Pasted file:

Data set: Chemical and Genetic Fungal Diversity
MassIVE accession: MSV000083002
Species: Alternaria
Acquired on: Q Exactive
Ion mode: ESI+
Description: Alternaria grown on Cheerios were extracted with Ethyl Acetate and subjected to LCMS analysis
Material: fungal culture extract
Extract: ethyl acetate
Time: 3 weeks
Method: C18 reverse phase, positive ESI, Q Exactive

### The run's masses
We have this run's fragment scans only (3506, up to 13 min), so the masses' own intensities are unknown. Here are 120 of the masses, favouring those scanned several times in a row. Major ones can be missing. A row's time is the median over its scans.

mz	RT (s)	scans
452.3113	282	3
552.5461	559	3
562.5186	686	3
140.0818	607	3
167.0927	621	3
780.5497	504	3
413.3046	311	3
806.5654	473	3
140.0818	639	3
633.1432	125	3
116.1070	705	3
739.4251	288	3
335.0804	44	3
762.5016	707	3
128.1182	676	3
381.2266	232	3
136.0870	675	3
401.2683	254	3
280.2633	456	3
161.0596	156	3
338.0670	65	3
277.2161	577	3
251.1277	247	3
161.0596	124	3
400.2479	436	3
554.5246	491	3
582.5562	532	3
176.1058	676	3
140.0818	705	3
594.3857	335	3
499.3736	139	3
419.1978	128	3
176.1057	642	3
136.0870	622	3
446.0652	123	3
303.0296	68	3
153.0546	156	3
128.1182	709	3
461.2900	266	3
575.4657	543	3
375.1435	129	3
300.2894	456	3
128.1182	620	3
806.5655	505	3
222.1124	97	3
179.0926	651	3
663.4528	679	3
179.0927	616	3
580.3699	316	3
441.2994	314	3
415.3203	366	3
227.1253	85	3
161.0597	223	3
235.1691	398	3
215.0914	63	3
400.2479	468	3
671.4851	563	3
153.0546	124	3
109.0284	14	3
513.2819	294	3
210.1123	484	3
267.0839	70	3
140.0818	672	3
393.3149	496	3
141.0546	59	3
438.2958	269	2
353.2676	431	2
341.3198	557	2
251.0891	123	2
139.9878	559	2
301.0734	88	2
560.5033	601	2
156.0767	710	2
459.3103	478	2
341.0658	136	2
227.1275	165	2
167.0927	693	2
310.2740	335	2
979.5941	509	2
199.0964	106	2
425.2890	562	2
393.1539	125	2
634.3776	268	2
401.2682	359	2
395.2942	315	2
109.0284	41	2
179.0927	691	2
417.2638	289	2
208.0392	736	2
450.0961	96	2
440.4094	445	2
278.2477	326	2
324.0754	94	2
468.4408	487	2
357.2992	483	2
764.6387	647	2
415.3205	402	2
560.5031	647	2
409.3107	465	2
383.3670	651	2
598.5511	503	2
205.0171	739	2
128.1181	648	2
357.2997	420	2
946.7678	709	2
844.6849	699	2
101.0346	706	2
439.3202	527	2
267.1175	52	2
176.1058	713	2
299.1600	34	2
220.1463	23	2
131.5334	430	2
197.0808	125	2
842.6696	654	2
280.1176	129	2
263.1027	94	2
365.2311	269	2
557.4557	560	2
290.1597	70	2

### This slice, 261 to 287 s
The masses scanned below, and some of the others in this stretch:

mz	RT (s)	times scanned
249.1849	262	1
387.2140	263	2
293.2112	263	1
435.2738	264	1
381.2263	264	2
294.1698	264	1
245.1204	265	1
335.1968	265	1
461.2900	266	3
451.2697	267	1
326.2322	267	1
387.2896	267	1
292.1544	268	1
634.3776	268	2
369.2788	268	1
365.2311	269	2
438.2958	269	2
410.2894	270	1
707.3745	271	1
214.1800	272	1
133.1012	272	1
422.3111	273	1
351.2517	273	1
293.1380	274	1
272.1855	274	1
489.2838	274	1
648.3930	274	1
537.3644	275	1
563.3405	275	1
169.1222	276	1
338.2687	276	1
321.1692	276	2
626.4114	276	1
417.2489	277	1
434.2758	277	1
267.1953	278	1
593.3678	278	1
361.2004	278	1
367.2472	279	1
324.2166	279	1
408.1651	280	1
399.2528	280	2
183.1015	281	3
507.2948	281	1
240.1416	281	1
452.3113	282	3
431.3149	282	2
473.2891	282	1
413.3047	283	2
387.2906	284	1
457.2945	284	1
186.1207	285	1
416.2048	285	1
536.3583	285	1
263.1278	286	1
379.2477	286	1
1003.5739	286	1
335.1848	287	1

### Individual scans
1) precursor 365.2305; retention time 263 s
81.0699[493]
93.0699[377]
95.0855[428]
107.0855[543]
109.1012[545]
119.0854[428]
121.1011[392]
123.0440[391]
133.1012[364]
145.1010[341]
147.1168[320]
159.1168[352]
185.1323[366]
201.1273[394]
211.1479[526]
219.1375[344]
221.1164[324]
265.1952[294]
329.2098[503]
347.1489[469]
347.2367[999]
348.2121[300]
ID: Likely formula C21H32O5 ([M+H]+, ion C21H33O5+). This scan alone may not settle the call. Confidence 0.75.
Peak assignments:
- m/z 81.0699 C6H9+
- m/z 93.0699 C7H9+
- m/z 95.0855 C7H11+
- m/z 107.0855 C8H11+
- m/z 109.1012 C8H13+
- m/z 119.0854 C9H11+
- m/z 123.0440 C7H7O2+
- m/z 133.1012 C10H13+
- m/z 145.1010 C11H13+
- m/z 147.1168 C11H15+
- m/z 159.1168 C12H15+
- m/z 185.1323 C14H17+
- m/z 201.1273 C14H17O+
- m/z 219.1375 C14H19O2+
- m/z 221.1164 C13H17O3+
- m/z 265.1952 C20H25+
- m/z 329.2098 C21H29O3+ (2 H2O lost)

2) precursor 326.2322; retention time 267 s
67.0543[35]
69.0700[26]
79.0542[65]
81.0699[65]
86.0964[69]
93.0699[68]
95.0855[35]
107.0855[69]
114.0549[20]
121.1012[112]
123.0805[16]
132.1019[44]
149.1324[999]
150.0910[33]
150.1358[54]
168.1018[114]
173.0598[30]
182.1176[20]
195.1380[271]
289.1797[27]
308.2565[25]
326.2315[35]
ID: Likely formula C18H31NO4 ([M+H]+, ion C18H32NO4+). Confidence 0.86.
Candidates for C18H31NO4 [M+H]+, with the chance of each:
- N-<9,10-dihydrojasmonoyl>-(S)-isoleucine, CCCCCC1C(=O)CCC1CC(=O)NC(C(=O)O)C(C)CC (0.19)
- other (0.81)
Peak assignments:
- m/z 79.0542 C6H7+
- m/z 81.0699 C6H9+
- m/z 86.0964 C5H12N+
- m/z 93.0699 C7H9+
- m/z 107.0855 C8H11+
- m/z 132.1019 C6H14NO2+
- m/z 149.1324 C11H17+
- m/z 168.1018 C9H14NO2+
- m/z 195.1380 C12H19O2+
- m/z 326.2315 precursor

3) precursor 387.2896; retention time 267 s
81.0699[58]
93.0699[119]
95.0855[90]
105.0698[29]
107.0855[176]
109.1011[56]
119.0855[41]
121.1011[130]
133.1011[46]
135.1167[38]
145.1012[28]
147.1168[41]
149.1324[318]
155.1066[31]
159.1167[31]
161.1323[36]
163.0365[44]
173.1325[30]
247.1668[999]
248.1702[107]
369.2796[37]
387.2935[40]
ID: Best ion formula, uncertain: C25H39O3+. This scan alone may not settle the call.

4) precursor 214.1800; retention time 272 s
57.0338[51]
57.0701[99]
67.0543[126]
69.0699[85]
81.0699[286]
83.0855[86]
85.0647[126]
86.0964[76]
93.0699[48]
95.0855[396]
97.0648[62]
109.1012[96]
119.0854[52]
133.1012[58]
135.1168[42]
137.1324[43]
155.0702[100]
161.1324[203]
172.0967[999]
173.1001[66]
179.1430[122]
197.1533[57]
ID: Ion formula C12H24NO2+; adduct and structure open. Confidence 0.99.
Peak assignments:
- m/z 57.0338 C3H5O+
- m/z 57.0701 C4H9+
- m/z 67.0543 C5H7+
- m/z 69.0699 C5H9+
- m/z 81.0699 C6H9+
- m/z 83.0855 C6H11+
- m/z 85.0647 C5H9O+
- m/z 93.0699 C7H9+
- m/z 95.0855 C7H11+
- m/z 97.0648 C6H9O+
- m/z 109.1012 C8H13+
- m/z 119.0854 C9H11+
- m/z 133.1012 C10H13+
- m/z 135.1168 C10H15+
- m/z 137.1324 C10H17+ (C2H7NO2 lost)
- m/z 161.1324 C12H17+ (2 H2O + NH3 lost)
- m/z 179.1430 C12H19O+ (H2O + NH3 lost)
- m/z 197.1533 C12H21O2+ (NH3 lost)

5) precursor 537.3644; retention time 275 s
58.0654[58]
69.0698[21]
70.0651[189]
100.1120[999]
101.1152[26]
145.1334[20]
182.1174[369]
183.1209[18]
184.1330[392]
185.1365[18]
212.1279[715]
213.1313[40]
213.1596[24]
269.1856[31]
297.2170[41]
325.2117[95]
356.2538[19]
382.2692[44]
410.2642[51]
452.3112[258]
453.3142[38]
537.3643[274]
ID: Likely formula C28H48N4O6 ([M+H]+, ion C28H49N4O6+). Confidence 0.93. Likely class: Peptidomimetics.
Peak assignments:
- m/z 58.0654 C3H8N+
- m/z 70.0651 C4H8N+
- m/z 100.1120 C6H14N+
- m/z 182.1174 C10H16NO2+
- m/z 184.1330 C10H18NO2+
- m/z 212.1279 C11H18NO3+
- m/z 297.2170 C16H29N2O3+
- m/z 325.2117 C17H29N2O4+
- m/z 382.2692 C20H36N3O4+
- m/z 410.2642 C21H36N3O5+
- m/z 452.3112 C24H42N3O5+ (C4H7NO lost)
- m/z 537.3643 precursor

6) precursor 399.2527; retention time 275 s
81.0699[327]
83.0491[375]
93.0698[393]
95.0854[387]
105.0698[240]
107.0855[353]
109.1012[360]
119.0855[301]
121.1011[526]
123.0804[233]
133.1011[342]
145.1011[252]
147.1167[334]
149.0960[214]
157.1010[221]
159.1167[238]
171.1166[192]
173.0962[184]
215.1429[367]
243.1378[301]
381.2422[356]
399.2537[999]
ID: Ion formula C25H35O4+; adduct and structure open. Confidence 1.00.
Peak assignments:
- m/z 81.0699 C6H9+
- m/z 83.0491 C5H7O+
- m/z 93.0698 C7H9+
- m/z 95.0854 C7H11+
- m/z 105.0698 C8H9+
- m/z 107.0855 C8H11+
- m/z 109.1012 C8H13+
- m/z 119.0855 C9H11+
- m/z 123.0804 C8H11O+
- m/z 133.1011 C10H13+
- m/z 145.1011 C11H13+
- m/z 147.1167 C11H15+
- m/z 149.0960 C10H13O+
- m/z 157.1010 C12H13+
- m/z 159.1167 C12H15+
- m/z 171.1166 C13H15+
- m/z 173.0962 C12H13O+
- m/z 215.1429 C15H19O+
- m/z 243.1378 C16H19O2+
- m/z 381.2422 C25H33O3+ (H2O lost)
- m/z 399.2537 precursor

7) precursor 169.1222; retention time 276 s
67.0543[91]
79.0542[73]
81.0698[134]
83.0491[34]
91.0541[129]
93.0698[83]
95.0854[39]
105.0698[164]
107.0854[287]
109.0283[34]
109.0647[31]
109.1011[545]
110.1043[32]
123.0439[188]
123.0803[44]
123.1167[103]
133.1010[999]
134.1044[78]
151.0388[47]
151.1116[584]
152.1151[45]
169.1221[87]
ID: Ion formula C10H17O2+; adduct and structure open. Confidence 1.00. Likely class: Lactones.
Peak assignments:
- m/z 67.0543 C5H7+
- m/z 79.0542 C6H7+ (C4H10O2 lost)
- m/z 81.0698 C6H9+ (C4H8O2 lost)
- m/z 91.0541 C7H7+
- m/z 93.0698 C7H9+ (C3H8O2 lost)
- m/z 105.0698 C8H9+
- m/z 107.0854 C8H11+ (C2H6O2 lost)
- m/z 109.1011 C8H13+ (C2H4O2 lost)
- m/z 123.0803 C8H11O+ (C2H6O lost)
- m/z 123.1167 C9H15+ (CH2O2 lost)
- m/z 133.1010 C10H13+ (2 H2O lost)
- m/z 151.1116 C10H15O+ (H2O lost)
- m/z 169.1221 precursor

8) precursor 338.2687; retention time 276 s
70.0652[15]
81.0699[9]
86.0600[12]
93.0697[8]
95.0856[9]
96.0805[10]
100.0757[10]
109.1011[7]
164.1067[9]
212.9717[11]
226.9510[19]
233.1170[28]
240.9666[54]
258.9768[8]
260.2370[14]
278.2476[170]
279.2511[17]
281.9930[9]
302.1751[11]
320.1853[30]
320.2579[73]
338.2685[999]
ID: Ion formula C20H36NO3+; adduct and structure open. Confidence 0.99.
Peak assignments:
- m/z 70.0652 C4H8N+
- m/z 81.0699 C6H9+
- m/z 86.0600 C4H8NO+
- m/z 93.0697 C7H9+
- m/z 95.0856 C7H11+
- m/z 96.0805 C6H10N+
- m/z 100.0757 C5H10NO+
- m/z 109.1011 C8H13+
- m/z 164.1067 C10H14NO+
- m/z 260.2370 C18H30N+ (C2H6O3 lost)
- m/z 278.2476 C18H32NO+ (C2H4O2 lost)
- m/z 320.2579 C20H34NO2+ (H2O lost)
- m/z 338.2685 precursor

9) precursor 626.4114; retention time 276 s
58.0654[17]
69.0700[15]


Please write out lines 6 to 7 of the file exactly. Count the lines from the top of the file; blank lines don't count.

Description: Alternaria grown on Cheerios were extracted with Ethyl Acetate and subjected to LCMS analysis
Material: fungal culture extract